Toluene              9.4           <2.0              17.5           <2.0
      Ethylbenzene    73.7            3.0              23.3              5.0
      Total Xylenes    35.9         12.6             643.6             4.0

Don't miss the opportunity to present such data in a table format unless a graphic would be better. The data in the above table are not suited for presentation in a graphic. However, if for instance, several samples were collected and analyzed from the same well over a period of time, a graphic might be the best way to show the trend of the results.

Tables are also an excellent way to present lists of information that, if written directly into the text, could unnecessarily clutter a page. The simplest tables are lists such as steps in a process, chronologies, or parallel concepts. You can include lists in text as bullet or numbered items, or you can break out the information and format it as a stand-alone table.

Display Information with Graphics

Effective graphics communicate more emphatically than text. The key to effective use of graphics is to find the most appropriate type of graphic for your information. The following matrix can help you select the best type of graphic to use and may also give you some ideas for new graphics that you may not have considered.

                       Types and Purposes of Graphics


                 Types and Purposes of Graphics --Continued

In addition to the graphics listed above, don't forget that there are many other forms of graphics such as photographs, Gantt charts, time-and-activity charts, or combinations of various graphic types.

      Apply Three Guidelines for Successful Use of Tables and Graphics

These three tips can help you avoid some common pitfalls associated with use of tables and graphics.

  1. Check for Technical Inconsistencies Among Text, Tables, and Graphics. Information you've written in text should not contradict what you present in tables and graphics. For instance, if you mention in text that dioxin emissions from Stack X are less than 13 ng/dscm, a corresponding table of emission monitoring results should not list any concentrations from Stack X equal to or greater than 13 ng/dscm. You can catch such inconsistencies through a quality review.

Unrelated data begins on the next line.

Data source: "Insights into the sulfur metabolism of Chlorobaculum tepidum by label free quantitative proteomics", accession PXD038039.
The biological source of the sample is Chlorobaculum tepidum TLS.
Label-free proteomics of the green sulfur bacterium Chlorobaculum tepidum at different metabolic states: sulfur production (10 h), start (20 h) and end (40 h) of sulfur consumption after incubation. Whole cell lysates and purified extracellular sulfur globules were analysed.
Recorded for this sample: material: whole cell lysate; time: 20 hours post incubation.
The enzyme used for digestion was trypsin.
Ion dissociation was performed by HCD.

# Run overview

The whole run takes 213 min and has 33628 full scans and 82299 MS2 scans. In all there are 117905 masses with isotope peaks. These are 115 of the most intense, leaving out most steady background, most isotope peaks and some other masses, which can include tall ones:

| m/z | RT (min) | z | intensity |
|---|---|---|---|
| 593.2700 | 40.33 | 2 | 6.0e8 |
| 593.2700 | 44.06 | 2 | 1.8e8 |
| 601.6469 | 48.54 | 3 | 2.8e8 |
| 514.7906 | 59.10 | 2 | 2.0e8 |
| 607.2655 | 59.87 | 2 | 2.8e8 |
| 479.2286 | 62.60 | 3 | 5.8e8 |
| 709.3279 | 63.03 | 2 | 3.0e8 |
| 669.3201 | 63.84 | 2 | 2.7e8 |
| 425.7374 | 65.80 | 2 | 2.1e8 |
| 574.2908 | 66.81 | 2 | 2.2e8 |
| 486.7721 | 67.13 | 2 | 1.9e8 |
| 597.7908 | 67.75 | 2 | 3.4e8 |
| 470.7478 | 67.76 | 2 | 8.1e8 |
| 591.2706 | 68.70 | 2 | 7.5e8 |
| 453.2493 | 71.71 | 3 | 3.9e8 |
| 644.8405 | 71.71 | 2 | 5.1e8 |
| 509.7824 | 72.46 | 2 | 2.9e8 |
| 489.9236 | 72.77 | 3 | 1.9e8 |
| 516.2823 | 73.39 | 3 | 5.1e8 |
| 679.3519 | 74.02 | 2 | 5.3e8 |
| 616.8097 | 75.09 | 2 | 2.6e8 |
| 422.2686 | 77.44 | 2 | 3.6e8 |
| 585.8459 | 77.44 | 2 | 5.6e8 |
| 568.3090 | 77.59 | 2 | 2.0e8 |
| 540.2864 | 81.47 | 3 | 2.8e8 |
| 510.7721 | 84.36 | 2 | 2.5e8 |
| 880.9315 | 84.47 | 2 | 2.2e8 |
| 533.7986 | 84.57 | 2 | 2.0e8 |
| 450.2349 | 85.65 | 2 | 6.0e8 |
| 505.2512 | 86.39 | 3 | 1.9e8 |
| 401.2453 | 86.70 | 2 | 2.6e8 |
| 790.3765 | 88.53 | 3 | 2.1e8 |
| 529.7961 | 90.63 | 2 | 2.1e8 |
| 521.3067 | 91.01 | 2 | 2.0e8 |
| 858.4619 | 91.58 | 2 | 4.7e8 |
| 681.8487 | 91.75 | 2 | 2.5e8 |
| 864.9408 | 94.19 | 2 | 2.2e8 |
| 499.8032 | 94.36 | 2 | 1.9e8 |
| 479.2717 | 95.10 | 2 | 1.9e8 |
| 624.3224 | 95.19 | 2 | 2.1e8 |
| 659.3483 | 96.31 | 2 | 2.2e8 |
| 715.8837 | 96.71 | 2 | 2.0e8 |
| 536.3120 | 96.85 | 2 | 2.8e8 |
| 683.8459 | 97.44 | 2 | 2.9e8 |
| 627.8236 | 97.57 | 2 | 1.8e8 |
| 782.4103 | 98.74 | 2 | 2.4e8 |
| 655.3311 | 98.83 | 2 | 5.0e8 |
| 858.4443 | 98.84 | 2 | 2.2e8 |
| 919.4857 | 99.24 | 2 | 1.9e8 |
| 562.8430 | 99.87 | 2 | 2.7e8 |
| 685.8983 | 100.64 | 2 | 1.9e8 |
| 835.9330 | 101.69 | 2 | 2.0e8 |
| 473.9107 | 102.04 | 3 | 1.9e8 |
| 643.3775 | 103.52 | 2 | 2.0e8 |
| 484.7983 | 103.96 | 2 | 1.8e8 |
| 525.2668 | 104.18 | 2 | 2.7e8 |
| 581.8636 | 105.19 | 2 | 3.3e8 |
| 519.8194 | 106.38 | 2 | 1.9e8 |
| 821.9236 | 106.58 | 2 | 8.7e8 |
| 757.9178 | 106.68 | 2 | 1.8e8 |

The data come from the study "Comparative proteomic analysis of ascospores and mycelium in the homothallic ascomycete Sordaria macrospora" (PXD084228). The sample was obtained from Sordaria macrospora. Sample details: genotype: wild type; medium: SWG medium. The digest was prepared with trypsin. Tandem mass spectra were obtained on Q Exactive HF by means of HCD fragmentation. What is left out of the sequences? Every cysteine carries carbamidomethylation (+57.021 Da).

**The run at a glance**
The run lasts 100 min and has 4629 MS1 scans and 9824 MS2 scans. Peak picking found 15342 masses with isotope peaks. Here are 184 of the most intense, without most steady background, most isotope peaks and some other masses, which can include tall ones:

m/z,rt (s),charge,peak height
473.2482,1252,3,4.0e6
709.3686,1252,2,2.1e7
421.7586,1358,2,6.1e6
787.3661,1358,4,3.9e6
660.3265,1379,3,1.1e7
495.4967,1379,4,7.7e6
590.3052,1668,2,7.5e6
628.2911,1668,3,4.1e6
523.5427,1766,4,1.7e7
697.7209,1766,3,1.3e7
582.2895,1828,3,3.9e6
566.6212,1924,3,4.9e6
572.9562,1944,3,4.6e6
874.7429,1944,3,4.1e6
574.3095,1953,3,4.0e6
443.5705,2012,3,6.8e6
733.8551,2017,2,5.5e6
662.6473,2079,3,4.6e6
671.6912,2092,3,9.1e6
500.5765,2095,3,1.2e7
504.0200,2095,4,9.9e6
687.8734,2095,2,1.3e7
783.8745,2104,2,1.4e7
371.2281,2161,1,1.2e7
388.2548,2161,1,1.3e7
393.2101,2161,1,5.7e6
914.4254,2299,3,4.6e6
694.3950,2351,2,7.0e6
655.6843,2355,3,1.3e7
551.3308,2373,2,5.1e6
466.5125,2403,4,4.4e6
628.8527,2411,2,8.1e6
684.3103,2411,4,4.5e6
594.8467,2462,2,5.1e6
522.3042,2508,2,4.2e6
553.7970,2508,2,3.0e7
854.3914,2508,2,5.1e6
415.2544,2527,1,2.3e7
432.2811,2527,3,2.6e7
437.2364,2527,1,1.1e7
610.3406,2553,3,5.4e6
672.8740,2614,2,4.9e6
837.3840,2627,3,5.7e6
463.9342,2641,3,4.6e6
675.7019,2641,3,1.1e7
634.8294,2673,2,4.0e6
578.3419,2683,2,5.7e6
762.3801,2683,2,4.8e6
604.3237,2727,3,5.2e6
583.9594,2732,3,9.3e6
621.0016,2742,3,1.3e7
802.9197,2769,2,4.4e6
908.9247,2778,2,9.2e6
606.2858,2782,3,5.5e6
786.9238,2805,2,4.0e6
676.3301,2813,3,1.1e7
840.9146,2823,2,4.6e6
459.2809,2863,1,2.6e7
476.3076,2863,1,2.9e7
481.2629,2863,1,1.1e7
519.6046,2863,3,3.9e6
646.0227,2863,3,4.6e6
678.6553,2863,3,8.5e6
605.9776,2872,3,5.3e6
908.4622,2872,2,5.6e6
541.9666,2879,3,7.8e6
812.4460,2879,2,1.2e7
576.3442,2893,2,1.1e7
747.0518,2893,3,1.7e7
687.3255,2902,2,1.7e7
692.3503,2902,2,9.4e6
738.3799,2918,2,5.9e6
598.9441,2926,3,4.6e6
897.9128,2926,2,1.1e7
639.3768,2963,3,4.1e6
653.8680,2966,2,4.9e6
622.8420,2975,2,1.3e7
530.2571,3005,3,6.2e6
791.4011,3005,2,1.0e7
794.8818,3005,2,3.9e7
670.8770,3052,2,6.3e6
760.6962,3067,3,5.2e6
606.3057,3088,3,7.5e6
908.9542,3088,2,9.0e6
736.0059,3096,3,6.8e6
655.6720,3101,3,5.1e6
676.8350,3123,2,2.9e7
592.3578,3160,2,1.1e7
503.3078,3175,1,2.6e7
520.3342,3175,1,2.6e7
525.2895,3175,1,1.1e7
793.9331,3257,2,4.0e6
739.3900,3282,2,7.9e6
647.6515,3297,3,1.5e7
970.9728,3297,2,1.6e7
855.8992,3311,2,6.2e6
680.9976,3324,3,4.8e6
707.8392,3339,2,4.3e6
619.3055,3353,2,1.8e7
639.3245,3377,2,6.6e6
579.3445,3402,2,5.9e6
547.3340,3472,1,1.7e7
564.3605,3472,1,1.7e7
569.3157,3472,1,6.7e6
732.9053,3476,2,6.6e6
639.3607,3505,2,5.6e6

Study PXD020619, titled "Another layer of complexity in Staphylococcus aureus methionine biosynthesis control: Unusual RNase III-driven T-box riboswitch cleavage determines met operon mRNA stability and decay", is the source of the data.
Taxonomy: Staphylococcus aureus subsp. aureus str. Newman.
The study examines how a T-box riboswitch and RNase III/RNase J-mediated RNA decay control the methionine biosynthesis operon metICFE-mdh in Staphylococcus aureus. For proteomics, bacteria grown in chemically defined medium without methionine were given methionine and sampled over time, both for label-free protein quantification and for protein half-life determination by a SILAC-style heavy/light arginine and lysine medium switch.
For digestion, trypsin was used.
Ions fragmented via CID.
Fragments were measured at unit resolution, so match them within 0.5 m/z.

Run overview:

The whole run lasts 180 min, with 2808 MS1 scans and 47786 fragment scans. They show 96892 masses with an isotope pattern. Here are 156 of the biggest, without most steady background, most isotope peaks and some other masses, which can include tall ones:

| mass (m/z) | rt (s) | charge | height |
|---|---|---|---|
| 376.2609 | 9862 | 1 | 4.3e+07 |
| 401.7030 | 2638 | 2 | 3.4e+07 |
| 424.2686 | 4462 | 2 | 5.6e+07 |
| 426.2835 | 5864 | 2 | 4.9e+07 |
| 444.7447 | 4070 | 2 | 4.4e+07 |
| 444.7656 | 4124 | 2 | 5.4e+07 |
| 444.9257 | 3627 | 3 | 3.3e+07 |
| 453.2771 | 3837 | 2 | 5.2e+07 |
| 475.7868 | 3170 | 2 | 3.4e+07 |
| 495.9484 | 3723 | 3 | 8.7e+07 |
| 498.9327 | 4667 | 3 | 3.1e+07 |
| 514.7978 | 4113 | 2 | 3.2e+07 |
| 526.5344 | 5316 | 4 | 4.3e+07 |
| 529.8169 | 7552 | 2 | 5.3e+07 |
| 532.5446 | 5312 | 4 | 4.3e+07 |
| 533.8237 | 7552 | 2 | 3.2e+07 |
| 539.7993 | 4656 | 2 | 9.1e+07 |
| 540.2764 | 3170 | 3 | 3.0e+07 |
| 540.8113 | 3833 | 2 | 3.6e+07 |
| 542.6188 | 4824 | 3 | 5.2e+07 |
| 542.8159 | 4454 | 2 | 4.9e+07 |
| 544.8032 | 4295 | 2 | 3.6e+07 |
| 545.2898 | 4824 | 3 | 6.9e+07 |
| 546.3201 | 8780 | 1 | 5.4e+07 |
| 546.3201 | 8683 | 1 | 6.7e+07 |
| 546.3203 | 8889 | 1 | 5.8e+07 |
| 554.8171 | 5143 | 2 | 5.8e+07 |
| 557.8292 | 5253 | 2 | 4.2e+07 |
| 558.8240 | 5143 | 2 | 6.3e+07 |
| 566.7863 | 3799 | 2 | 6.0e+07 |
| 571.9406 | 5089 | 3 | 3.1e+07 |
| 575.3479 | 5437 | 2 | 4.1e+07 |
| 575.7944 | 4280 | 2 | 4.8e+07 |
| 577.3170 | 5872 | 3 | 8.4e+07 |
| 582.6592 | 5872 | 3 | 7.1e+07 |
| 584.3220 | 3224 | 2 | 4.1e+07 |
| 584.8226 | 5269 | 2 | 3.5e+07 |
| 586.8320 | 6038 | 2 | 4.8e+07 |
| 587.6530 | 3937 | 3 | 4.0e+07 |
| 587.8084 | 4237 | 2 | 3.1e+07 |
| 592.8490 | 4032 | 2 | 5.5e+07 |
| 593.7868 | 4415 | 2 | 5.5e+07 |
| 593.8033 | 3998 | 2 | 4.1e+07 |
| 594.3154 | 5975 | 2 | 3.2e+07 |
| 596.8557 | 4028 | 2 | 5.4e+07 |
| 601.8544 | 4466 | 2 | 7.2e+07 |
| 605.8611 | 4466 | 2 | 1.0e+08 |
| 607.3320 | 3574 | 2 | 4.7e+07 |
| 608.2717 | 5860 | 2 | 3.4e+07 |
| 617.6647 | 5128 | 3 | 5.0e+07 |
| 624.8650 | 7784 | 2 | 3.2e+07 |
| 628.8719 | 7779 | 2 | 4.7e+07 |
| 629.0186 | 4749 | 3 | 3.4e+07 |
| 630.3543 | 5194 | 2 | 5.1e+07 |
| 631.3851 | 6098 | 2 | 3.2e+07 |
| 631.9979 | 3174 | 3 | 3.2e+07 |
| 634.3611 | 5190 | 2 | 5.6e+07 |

2. Use Captions and Labels in Tables and Graphics that Parallel Text. For example, don't label a well as a "monitoring well" in a schematic that you refer to as an "extraction well" in text; this might confuse readers. Much the same as text, strive for clear, concise verbiage and appropriate use of abbreviations and acronyms in tables and graphics.

  3. Keep Tables and Graphics Simple. Fancy graphics often do little to help communicate technical information and can distract readers from the point you're trying to make. In his outstanding book The Visual Display of Quantitative Information, Edward Tufte advocates removing any "nondata ink" that would otherwise distract readers from the main purpose of a table or graphic.

Ensure Publication Quality

The importance of ensuring the quality of environmental publications cannot be overstated. In some publications, even a minor typo or technical error can damage the credibility of the author or publisher beyond repair. For instance, a critical misspelling on the front page of a proposal can cause a consultant to lose a contract, a technical error in a facility's environmental compliance report can have serious implications from a liability perspective, and lax publication style in a journal can result in a drop in subscriptions. This section focuses on three steps that can help ensure the quality of environmental publications: (1) determine what comprises a high-quality publication; (2) develop a quality control checklist; and (3) find qualified, responsible reviewers.

Determine What Comprises a High-Quality Publication

One of the first steps to ensuring quality is to identify the characteristics of a high-quality publication. From your reader's perspective, what constitutes a high-quality publication? The specifics vary depending on the type of publication. Some publishers and consultants solicit feedback from customers and clients on their publications and how publication quality can be improved. At a minimum, high-quality environmental publications have the following general characteristics:

   * Correct spelling, punctuation, grammar, and language usage;
   * Reader friendly organization and layout;
   * Appropriate level of readability;
   * Clear, concise, consistent, and complete information (e.g., satisfies
       contractual obligations);
   * Sound and accurate technical approach, content, assumptions,
      conclusions, and recommendations; and
   * Adequate discharge of audience/client sensitivities and
      liability/loss-prevention issues.

Each of these general characteristics of a high-quality publication includes many elements. For example, reader friendly organization and layout includes elements such as logical and coherent presentation of information, adequate use of white space, appropriate font selection and size, and orderly text alignment. Conducting a quality control review is a matter of checking all of the numerous elements that contribute to the quality of a publication.